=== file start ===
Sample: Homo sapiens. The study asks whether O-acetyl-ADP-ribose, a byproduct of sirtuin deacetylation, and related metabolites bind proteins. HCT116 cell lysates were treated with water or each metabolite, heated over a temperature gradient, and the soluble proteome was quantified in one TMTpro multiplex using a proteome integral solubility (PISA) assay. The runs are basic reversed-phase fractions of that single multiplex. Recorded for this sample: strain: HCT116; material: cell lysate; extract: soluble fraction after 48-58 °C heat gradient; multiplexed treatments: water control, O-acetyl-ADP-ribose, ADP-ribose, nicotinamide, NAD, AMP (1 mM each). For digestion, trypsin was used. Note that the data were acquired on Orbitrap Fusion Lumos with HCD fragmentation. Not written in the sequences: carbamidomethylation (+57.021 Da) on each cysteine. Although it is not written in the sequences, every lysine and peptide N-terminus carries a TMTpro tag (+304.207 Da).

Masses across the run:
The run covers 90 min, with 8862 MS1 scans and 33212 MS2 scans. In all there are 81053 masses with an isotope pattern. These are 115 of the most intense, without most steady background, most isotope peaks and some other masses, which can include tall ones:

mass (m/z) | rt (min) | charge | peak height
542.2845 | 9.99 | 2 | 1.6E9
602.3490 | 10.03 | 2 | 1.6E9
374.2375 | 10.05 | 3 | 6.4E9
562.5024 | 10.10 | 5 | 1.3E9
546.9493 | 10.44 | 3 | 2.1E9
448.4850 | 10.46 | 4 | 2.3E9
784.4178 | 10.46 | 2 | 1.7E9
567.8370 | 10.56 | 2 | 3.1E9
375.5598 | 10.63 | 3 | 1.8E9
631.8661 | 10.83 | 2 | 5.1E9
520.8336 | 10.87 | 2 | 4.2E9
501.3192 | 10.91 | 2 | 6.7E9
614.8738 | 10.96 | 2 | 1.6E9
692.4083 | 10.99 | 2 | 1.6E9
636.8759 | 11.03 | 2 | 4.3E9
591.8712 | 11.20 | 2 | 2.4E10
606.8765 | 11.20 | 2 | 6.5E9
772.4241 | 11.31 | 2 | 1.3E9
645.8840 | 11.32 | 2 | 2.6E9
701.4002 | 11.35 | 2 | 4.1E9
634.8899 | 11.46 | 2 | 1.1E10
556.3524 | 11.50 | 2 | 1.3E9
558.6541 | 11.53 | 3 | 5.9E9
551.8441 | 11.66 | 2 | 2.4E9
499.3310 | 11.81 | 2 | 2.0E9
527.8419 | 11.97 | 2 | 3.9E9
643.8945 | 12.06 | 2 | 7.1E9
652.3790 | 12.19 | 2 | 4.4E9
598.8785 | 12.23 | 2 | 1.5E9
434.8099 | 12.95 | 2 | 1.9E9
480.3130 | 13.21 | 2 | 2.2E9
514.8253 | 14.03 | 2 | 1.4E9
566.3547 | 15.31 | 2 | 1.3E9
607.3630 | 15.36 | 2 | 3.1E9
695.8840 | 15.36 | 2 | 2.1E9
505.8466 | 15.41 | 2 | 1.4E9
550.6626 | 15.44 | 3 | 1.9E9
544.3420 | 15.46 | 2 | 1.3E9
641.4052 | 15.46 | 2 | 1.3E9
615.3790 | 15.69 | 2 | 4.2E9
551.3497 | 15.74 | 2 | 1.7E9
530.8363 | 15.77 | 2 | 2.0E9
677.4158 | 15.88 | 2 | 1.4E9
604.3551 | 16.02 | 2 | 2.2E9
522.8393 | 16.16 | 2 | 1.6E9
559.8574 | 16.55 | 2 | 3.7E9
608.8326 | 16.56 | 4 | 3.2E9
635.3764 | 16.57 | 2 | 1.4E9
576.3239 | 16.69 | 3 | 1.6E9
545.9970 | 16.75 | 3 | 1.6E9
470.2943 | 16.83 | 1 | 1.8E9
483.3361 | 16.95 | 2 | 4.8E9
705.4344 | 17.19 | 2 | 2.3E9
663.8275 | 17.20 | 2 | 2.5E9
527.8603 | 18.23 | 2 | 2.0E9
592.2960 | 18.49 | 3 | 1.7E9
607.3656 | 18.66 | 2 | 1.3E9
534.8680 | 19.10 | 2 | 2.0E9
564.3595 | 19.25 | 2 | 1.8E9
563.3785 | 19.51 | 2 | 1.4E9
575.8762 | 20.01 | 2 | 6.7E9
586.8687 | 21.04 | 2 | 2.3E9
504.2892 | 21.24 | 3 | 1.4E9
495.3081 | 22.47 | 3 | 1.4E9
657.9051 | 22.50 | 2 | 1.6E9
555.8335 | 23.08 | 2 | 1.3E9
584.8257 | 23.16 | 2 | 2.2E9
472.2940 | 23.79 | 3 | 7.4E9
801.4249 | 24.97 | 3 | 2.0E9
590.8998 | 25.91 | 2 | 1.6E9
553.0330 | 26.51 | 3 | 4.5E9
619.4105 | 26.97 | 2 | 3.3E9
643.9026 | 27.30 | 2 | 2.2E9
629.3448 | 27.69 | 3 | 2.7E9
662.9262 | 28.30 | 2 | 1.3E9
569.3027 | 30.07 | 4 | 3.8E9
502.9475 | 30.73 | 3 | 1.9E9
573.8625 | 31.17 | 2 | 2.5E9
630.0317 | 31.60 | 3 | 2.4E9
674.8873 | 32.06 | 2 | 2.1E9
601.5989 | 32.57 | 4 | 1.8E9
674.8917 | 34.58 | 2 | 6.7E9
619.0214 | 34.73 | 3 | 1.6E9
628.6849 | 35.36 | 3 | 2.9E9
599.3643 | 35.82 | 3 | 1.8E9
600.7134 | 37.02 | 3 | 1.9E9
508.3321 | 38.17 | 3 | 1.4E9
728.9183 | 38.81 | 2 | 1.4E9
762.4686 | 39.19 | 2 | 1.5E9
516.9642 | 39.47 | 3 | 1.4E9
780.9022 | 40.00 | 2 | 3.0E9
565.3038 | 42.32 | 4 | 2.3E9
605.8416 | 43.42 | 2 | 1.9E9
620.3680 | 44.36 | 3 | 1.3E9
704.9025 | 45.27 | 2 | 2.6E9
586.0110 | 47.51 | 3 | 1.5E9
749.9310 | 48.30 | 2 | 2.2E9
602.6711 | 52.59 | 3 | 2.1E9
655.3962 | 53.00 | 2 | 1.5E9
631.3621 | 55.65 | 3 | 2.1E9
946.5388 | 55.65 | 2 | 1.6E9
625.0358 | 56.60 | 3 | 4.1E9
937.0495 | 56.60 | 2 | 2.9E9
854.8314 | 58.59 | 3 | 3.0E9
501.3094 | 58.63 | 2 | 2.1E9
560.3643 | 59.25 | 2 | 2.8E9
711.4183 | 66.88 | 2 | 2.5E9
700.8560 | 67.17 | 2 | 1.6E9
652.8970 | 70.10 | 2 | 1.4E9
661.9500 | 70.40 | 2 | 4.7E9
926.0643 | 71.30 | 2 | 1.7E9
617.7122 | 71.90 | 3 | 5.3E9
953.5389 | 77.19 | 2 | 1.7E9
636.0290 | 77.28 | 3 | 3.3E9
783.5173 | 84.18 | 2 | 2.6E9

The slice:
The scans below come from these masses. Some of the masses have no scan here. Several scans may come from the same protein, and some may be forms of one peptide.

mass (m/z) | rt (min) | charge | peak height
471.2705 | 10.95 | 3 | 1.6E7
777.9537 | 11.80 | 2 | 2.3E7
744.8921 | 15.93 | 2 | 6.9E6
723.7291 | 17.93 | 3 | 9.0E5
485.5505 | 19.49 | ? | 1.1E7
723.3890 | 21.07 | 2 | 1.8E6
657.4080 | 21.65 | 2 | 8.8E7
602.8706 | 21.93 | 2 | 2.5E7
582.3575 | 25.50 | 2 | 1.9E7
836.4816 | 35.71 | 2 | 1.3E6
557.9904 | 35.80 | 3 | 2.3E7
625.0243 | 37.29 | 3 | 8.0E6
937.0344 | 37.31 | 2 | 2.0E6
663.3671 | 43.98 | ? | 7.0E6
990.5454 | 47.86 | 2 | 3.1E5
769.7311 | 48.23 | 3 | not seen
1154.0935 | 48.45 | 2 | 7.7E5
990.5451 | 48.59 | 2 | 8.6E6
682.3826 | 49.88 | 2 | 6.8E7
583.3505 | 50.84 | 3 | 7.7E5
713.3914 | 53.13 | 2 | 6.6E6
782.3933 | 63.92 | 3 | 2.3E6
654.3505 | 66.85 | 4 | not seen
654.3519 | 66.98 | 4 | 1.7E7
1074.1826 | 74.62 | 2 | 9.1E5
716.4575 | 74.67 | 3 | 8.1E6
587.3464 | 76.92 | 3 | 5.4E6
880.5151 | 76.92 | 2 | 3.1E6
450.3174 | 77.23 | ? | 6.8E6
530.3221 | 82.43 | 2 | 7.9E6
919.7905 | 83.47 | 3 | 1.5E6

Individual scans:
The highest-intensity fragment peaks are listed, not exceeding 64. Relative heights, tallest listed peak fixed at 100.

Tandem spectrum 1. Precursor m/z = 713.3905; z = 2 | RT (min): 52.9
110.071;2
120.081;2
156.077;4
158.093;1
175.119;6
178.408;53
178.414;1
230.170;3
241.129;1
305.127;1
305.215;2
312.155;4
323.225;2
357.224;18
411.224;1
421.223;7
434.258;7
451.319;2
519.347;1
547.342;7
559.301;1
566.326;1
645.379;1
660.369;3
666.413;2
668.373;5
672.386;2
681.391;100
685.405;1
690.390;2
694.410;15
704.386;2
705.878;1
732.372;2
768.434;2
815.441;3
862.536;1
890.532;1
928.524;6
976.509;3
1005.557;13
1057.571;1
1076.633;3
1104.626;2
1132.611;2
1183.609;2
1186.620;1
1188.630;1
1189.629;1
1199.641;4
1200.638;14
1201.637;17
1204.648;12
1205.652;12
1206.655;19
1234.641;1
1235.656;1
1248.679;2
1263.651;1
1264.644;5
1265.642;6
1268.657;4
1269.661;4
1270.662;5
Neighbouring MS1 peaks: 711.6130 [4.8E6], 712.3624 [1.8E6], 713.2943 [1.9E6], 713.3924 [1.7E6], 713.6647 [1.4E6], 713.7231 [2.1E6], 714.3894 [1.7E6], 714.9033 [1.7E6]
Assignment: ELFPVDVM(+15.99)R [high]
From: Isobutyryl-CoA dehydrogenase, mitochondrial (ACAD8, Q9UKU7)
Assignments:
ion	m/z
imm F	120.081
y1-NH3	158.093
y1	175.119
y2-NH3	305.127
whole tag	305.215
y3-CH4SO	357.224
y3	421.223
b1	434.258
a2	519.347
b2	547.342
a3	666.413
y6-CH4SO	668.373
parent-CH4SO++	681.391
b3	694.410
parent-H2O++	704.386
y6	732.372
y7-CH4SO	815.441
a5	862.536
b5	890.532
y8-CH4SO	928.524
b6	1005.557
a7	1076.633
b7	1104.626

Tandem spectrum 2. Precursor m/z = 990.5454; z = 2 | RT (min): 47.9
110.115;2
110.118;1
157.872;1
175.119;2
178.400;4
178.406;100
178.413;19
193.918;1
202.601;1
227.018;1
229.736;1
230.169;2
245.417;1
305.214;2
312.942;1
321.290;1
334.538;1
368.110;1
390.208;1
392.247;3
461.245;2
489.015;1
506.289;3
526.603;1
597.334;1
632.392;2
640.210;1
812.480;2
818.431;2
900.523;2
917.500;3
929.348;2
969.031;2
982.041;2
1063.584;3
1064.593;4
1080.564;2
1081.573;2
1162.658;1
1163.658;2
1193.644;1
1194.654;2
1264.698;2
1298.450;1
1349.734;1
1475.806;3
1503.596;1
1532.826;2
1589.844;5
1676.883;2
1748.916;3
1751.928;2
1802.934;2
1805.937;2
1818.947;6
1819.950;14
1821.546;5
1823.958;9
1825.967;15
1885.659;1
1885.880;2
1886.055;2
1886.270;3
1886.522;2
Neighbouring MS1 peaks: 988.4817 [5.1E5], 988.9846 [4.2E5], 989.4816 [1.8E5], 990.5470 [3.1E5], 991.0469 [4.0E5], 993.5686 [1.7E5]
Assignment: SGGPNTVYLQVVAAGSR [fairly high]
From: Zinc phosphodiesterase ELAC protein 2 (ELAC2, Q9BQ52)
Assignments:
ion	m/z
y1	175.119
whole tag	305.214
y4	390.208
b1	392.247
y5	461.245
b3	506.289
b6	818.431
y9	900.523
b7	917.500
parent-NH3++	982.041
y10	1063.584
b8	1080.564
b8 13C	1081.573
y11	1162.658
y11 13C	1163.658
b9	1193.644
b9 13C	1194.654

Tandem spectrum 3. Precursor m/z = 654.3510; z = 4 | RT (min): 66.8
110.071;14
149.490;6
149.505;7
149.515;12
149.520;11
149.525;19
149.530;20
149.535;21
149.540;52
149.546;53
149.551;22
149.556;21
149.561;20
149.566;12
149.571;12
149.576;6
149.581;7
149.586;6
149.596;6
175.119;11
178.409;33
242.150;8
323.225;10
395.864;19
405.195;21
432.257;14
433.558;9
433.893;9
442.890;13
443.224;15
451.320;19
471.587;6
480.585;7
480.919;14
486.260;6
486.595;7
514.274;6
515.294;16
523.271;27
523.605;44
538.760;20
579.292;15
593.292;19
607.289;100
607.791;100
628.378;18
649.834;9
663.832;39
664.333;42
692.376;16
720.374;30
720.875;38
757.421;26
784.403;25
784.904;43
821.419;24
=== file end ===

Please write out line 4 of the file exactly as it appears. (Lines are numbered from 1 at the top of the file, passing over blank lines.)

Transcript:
mass (m/z) | rt (min) | charge | peak height